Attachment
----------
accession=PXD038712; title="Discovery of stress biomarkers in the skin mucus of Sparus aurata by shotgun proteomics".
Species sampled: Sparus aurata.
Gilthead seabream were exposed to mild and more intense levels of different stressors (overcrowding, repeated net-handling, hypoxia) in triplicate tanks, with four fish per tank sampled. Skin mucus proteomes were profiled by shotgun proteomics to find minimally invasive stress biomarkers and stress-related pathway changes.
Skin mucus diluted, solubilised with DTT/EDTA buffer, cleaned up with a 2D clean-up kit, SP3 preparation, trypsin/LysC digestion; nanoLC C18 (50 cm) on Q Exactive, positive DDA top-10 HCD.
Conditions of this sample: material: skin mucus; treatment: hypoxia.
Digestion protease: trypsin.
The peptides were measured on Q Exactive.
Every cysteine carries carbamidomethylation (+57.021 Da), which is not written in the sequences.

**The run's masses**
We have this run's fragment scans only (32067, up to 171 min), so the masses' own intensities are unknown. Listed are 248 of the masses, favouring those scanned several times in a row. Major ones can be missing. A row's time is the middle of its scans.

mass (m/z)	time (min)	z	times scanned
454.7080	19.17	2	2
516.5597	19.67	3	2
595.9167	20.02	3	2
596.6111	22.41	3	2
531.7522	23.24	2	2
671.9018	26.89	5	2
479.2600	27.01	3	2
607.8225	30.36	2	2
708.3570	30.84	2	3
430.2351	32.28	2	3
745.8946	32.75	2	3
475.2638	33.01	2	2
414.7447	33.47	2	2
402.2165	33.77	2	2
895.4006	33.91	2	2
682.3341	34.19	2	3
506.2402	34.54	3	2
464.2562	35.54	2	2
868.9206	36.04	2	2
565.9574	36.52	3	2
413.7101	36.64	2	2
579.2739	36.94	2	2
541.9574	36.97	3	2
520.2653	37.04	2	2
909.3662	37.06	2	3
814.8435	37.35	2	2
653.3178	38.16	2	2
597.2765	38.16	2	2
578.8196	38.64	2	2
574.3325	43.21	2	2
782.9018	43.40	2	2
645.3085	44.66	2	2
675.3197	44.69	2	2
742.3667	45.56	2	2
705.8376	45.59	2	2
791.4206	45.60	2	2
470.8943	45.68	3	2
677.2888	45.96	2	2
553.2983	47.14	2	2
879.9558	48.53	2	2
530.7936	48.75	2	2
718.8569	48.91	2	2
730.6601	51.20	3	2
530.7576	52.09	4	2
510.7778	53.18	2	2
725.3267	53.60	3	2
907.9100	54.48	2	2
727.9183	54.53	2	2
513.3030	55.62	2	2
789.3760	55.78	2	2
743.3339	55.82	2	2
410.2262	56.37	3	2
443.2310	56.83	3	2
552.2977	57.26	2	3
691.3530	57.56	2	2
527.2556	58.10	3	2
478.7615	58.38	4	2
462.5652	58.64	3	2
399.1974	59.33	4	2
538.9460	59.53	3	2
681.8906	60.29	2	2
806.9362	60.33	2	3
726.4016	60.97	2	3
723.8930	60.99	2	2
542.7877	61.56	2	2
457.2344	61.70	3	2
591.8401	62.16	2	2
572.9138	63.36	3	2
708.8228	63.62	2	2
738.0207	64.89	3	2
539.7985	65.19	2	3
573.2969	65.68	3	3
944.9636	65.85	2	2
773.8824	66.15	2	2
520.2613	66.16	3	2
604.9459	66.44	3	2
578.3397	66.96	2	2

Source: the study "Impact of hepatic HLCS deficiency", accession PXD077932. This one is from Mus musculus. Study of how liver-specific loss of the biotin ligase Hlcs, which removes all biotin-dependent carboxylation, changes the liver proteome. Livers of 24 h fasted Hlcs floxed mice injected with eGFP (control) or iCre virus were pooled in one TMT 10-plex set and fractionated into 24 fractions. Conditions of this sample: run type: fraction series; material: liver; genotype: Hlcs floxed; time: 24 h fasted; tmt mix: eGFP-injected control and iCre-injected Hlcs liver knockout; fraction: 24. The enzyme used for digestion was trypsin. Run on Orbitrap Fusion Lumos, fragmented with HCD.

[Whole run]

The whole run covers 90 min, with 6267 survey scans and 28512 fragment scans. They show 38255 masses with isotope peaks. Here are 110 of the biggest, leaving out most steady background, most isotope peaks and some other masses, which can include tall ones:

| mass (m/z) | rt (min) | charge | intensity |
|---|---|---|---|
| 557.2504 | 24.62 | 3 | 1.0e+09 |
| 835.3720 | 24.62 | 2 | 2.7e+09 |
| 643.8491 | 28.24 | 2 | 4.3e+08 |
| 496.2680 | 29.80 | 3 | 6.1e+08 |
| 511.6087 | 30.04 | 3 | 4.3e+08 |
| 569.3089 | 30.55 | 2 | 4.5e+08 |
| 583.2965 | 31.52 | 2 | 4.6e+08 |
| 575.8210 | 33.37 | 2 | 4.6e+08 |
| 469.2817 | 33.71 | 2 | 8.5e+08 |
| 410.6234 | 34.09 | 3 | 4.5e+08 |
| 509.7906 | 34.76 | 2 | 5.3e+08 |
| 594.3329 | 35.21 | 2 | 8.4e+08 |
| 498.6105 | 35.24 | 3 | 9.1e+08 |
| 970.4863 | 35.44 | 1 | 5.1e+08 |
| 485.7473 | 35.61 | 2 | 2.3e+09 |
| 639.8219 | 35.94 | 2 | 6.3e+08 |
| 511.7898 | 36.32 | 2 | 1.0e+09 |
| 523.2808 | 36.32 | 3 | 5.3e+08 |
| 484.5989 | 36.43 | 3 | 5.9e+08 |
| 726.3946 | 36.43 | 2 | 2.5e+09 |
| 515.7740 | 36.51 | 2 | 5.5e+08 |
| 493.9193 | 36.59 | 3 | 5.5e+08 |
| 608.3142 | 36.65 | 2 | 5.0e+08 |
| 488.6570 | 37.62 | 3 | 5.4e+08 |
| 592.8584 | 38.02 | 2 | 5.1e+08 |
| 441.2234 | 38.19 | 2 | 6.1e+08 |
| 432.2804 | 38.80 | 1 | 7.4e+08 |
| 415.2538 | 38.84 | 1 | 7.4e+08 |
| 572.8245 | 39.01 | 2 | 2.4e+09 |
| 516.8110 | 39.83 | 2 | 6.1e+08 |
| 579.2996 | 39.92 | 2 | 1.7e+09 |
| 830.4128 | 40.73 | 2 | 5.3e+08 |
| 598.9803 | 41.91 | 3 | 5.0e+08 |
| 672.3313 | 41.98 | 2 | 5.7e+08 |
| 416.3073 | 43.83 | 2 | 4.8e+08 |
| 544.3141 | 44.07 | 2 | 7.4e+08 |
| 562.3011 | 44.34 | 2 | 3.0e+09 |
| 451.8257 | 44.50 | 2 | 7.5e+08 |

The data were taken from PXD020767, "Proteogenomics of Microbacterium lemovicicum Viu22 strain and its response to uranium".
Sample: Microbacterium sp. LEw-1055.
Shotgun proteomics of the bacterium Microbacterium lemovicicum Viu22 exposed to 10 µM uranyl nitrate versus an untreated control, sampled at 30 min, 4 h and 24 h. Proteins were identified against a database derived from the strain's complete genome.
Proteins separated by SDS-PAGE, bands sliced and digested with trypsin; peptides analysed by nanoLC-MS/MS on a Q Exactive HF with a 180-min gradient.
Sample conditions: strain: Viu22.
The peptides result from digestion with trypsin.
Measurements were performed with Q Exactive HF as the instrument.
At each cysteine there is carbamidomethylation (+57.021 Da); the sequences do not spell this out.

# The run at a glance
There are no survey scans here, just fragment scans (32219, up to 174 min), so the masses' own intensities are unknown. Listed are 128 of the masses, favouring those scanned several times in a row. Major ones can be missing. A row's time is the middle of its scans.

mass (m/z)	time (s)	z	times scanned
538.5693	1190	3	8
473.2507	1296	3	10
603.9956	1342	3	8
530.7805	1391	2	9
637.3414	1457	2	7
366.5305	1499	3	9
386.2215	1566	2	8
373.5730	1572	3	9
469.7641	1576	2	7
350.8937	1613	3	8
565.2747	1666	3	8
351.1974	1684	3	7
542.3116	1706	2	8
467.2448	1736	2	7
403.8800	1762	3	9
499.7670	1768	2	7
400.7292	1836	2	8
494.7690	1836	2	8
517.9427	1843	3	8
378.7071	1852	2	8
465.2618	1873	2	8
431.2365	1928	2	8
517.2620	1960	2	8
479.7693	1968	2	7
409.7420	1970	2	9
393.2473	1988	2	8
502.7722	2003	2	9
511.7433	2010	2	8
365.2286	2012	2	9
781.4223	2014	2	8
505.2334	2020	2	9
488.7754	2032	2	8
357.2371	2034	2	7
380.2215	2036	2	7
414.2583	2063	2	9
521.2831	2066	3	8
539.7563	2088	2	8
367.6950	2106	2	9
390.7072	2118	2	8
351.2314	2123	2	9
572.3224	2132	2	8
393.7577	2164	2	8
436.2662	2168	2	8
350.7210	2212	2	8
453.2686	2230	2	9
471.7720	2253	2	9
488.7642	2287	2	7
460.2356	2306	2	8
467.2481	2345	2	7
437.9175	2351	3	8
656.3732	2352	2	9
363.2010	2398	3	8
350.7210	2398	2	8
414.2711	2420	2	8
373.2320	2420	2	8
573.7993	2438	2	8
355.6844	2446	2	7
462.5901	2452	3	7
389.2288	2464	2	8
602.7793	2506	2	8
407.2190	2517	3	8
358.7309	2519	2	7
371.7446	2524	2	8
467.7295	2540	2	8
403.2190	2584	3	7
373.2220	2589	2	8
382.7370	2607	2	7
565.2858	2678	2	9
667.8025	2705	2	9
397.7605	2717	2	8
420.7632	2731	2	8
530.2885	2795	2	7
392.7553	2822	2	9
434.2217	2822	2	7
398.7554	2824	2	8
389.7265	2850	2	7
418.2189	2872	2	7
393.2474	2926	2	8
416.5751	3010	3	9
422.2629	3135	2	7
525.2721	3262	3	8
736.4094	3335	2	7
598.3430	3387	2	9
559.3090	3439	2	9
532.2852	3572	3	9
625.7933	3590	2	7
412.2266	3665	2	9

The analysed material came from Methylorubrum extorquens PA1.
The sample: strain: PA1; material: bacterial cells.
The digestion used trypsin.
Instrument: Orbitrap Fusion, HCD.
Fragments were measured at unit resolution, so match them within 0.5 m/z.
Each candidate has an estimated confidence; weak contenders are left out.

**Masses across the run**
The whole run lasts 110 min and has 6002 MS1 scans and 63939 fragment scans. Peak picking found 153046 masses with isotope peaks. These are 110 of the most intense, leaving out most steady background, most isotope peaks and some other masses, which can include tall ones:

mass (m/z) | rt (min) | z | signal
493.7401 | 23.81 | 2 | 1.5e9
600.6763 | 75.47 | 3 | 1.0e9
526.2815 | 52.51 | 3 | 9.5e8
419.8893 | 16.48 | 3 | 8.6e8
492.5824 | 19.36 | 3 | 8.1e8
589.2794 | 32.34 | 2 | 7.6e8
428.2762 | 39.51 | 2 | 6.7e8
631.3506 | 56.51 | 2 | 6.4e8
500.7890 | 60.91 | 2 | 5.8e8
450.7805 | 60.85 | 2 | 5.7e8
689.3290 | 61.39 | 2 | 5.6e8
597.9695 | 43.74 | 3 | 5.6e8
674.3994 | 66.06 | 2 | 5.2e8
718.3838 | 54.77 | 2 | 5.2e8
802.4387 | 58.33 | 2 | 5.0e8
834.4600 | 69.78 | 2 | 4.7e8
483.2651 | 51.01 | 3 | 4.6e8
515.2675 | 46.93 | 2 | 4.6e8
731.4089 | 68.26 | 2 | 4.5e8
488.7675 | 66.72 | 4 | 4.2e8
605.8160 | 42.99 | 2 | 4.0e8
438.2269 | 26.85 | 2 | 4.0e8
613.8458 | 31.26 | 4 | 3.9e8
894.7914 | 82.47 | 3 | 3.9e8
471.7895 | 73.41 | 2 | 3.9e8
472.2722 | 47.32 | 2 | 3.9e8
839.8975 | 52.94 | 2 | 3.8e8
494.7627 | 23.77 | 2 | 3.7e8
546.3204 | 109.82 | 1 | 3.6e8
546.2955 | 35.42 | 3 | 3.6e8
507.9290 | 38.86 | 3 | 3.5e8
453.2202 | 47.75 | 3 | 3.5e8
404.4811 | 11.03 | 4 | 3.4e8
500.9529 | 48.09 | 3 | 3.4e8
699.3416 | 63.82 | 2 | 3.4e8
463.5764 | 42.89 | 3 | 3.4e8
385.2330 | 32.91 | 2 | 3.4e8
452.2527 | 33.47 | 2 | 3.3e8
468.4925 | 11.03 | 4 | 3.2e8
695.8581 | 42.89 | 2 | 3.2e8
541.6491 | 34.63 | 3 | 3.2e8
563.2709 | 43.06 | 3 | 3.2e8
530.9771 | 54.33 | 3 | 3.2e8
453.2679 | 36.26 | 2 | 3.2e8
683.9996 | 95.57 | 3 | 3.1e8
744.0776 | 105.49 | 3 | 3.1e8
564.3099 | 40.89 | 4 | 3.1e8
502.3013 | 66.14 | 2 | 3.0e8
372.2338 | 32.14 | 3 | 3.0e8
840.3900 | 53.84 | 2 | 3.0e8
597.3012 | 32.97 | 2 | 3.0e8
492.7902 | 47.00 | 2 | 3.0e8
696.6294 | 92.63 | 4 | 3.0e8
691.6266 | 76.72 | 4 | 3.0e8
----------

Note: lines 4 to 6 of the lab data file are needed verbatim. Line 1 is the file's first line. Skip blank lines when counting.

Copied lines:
Skin mucus diluted, solubilised with DTT/EDTA buffer, cleaned up with a 2D clean-up kit, SP3 preparation, trypsin/LysC digestion; nanoLC C18 (50 cm) on Q Exactive, positive DDA top-10 HCD.
Conditions of this sample: material: skin mucus; treatment: hypoxia.
Digestion protease: trypsin.